3 Things To Know Today

1 Trump Says Goodbye As Biden Says "Hello"

President Trump is bidding farewell to the nation...for now. In a pre-recorded address, the President touted his accomplishments, from the economy to the response to the coronavirus. He said that he took on the hardest fights, never choosing the path that would garner the most praise. As he leaves office, Trump also outlined some of the dangers facing the nation, the most prominent of which he said is a "loss of confidence in ourselves." He condemned censorship of any kind and said blacklisting is unthinkable. What next? The White House schedule for the final day of Trump’s term only shows him and First Lady Melania Trump departing 1600 Pennsylvania Avenue at 7 am. As for Biden, he said a farewell yesterday...to his home state of Delaware. And last night, the President-elect as well as the VP-elect and their spouses took part in a COVID memorial in Washington, DC. The ceremony honored the more than 400-thousand Americans who have died in the ongoing pandemic.

2 Officials: 12 National Guard Troops Booted For Potential Threat

Pentagon officials have confirmed that 12 members of the National Guard are being removed from the mission to secure the inauguration – though the reasons aren’t entirely clear. What we know for sure? That at least two of them had ties to far-right groups and the Pentagon confirms there were “inappropriate” texts and online comments. Officials say the others had engaged in questionable behavior unrelated to extremism. The guard members sent back to their home states will be further investigated by either by their chain of command or law enforcement. There are approximately 25-thousand National Guard troops helping secure today’s inauguration. Defense officials are vetting all of them to ensure there will be no insider threat to the handover of power. Joe Biden takes the oath to become the nation's 46th President at noon Eastern time on Wednesday.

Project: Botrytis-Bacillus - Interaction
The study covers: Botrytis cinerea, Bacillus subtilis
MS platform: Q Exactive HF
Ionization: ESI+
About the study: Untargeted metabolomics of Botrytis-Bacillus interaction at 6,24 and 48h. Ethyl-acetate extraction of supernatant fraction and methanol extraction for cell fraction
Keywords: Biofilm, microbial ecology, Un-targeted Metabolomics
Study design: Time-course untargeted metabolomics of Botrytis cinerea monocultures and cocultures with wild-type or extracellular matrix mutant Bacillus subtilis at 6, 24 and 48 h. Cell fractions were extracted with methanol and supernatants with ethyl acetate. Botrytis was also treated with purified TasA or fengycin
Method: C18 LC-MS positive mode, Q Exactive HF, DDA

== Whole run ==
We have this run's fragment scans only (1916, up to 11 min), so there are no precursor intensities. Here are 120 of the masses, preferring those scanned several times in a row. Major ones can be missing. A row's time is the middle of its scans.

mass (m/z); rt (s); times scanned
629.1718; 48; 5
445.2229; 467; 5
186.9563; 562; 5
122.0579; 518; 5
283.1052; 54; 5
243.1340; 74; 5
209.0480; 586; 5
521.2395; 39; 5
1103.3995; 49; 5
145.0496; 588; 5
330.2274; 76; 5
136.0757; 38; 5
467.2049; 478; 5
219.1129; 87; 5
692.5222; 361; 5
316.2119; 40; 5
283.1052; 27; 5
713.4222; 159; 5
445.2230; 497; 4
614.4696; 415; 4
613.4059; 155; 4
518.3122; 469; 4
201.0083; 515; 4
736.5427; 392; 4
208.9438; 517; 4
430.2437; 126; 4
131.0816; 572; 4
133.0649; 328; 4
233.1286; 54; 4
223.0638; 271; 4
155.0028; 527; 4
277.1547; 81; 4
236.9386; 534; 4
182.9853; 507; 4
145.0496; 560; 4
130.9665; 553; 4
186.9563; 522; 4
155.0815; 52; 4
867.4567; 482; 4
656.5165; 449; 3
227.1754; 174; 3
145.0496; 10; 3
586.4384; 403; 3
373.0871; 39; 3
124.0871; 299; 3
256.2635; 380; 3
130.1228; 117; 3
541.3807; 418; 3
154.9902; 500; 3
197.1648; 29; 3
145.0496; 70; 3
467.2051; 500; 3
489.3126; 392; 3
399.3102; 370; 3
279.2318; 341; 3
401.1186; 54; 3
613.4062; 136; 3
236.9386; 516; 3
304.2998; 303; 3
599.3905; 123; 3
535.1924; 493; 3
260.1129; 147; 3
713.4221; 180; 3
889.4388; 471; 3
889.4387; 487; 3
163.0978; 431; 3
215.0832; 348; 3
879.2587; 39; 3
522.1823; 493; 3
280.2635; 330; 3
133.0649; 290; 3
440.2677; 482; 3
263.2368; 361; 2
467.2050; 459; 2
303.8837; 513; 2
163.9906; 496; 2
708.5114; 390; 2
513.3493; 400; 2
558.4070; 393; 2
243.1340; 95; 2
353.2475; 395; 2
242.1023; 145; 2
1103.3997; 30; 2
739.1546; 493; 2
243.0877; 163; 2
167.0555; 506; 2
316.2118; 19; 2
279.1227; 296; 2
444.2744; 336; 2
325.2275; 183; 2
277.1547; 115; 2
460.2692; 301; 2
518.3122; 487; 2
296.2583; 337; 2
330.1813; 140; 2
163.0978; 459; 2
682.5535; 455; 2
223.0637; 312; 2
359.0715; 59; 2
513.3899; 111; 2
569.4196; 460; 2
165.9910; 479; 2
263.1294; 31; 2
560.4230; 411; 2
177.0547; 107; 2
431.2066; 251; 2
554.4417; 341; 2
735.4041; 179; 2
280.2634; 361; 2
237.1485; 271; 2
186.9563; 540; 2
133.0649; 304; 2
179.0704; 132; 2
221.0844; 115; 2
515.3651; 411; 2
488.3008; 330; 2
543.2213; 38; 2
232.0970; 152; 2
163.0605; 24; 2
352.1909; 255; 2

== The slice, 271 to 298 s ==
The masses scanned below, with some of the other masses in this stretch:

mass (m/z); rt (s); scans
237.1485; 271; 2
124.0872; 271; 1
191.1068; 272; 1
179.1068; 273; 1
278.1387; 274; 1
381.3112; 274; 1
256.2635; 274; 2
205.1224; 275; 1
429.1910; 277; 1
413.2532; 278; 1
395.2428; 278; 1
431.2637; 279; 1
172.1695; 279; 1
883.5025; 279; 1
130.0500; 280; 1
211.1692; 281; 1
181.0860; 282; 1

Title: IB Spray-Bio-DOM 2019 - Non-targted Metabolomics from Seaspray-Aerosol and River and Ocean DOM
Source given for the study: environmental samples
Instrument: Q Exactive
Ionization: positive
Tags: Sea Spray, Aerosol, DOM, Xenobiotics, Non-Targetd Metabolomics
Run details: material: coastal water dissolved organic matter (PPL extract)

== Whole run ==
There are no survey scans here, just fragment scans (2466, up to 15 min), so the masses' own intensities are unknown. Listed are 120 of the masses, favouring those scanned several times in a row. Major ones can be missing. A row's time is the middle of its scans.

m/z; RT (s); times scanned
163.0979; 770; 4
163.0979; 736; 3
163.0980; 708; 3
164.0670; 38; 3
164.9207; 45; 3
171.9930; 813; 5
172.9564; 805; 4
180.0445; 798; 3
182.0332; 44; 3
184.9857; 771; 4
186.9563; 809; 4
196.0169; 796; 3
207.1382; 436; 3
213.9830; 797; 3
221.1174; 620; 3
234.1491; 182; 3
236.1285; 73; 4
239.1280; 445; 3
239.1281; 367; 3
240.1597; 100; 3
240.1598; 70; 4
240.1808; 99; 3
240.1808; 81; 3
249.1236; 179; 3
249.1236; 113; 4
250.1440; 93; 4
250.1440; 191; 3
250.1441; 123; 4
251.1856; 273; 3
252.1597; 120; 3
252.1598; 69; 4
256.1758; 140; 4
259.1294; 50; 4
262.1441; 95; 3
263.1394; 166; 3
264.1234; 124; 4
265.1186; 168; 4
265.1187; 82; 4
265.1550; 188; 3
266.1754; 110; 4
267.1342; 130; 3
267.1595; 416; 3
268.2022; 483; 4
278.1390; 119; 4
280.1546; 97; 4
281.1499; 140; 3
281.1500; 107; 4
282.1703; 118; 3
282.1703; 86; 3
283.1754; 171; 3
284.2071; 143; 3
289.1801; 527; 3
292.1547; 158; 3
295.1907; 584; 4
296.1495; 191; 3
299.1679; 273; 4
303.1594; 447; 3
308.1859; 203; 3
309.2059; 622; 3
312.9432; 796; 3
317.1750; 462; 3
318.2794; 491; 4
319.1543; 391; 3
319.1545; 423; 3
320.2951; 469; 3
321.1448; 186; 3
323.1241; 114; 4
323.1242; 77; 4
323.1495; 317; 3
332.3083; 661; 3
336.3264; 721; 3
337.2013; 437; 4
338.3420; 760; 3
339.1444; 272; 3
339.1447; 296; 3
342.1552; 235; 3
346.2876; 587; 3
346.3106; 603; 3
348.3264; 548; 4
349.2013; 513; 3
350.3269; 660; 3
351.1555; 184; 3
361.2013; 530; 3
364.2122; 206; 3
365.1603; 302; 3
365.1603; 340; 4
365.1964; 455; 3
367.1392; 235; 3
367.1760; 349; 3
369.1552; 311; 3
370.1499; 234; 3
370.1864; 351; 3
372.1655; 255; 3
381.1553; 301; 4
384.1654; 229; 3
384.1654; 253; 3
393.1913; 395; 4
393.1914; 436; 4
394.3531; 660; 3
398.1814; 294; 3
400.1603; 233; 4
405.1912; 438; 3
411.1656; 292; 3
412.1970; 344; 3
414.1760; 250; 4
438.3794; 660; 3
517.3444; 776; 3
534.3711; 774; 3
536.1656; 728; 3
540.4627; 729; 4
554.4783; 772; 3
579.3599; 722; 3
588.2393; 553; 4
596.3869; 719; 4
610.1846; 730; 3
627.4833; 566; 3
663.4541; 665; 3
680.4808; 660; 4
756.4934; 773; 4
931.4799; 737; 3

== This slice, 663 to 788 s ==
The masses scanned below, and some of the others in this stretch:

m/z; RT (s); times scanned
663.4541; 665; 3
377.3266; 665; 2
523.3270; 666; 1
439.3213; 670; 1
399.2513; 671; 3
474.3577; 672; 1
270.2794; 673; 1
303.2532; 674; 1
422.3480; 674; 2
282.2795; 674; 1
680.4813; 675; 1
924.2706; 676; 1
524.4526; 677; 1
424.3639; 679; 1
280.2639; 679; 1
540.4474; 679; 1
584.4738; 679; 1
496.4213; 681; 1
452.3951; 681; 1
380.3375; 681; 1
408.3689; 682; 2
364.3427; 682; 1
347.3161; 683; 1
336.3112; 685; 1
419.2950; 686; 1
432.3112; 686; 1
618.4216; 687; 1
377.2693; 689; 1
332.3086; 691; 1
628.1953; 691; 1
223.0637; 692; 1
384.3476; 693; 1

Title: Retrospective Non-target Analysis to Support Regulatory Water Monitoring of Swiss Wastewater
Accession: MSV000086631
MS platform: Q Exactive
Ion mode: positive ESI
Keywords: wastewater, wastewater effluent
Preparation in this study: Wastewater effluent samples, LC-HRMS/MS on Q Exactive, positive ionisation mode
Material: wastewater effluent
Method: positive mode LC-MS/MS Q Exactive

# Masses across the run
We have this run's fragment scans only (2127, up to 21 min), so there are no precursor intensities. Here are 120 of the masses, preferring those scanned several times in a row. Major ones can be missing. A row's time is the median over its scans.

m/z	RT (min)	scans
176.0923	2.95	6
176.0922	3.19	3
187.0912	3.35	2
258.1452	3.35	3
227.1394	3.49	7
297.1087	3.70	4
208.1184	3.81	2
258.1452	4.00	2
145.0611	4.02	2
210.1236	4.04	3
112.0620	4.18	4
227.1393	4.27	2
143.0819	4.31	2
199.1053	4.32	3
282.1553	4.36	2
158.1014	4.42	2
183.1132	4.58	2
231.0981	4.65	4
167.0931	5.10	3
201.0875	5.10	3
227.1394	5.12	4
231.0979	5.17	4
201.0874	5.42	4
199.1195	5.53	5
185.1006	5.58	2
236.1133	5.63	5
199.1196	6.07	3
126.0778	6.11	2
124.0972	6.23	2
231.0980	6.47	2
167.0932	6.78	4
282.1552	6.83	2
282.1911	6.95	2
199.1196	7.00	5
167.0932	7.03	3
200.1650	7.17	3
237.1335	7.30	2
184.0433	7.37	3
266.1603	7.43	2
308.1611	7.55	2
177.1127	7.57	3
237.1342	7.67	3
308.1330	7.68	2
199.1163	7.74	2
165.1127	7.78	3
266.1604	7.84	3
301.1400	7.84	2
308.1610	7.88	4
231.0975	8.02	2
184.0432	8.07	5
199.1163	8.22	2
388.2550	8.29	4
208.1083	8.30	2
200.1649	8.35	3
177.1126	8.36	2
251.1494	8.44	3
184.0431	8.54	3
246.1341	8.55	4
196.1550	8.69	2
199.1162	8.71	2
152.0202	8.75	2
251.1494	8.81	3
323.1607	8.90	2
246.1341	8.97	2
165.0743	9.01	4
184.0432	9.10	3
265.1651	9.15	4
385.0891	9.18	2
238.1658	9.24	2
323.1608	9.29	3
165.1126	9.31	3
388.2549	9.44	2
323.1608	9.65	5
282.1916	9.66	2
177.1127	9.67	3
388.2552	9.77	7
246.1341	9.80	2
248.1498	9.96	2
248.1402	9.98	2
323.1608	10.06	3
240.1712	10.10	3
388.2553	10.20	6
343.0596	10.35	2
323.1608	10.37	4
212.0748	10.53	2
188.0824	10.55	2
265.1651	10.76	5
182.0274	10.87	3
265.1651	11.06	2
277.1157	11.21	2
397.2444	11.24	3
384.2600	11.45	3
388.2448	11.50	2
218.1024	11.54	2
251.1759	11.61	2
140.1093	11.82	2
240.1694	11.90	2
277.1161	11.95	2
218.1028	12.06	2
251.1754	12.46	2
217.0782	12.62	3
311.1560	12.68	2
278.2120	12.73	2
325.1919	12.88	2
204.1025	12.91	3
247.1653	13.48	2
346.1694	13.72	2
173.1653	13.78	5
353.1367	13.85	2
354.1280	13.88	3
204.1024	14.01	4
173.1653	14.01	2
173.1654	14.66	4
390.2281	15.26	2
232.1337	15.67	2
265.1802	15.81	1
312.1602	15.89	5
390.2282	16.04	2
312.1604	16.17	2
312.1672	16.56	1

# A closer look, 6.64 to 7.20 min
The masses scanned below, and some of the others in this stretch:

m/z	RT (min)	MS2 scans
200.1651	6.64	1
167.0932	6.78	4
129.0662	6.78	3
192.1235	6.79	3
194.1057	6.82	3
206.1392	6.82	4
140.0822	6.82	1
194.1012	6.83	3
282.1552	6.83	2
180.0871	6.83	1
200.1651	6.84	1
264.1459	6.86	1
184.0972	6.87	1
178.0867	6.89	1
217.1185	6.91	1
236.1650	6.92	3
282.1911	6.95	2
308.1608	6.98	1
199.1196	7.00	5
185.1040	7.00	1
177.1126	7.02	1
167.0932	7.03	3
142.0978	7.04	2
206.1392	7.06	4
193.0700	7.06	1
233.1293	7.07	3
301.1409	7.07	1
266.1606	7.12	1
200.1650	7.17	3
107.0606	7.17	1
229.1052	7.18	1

3 McConnell Shreds Trump Over Capitol Riot

If there was any question about the relationship between President Donald Trump and Senate Majority Leader Mitch McConnell, those were answered yesterday as McConnell positively ripped Trump for inciting the mob that stormed the Capitol two weeks ago. Speaking on the Senate floor, McConnell said rioters were “provoked by the President” and “other powerful people.” McConnell also alleged that Trump "tried to use fear and violence" to stop a government proceeding, laid out in the Constitution, simply because he did not like the outcome of the election. McConnell said the nation came together so that an angry mob "would not get veto power over the rule of law." What this means with regard to the possibility of a Senate trial on the impeachment charges against President Trump is anyone's guess.

Sponsored Content

Sponsored Content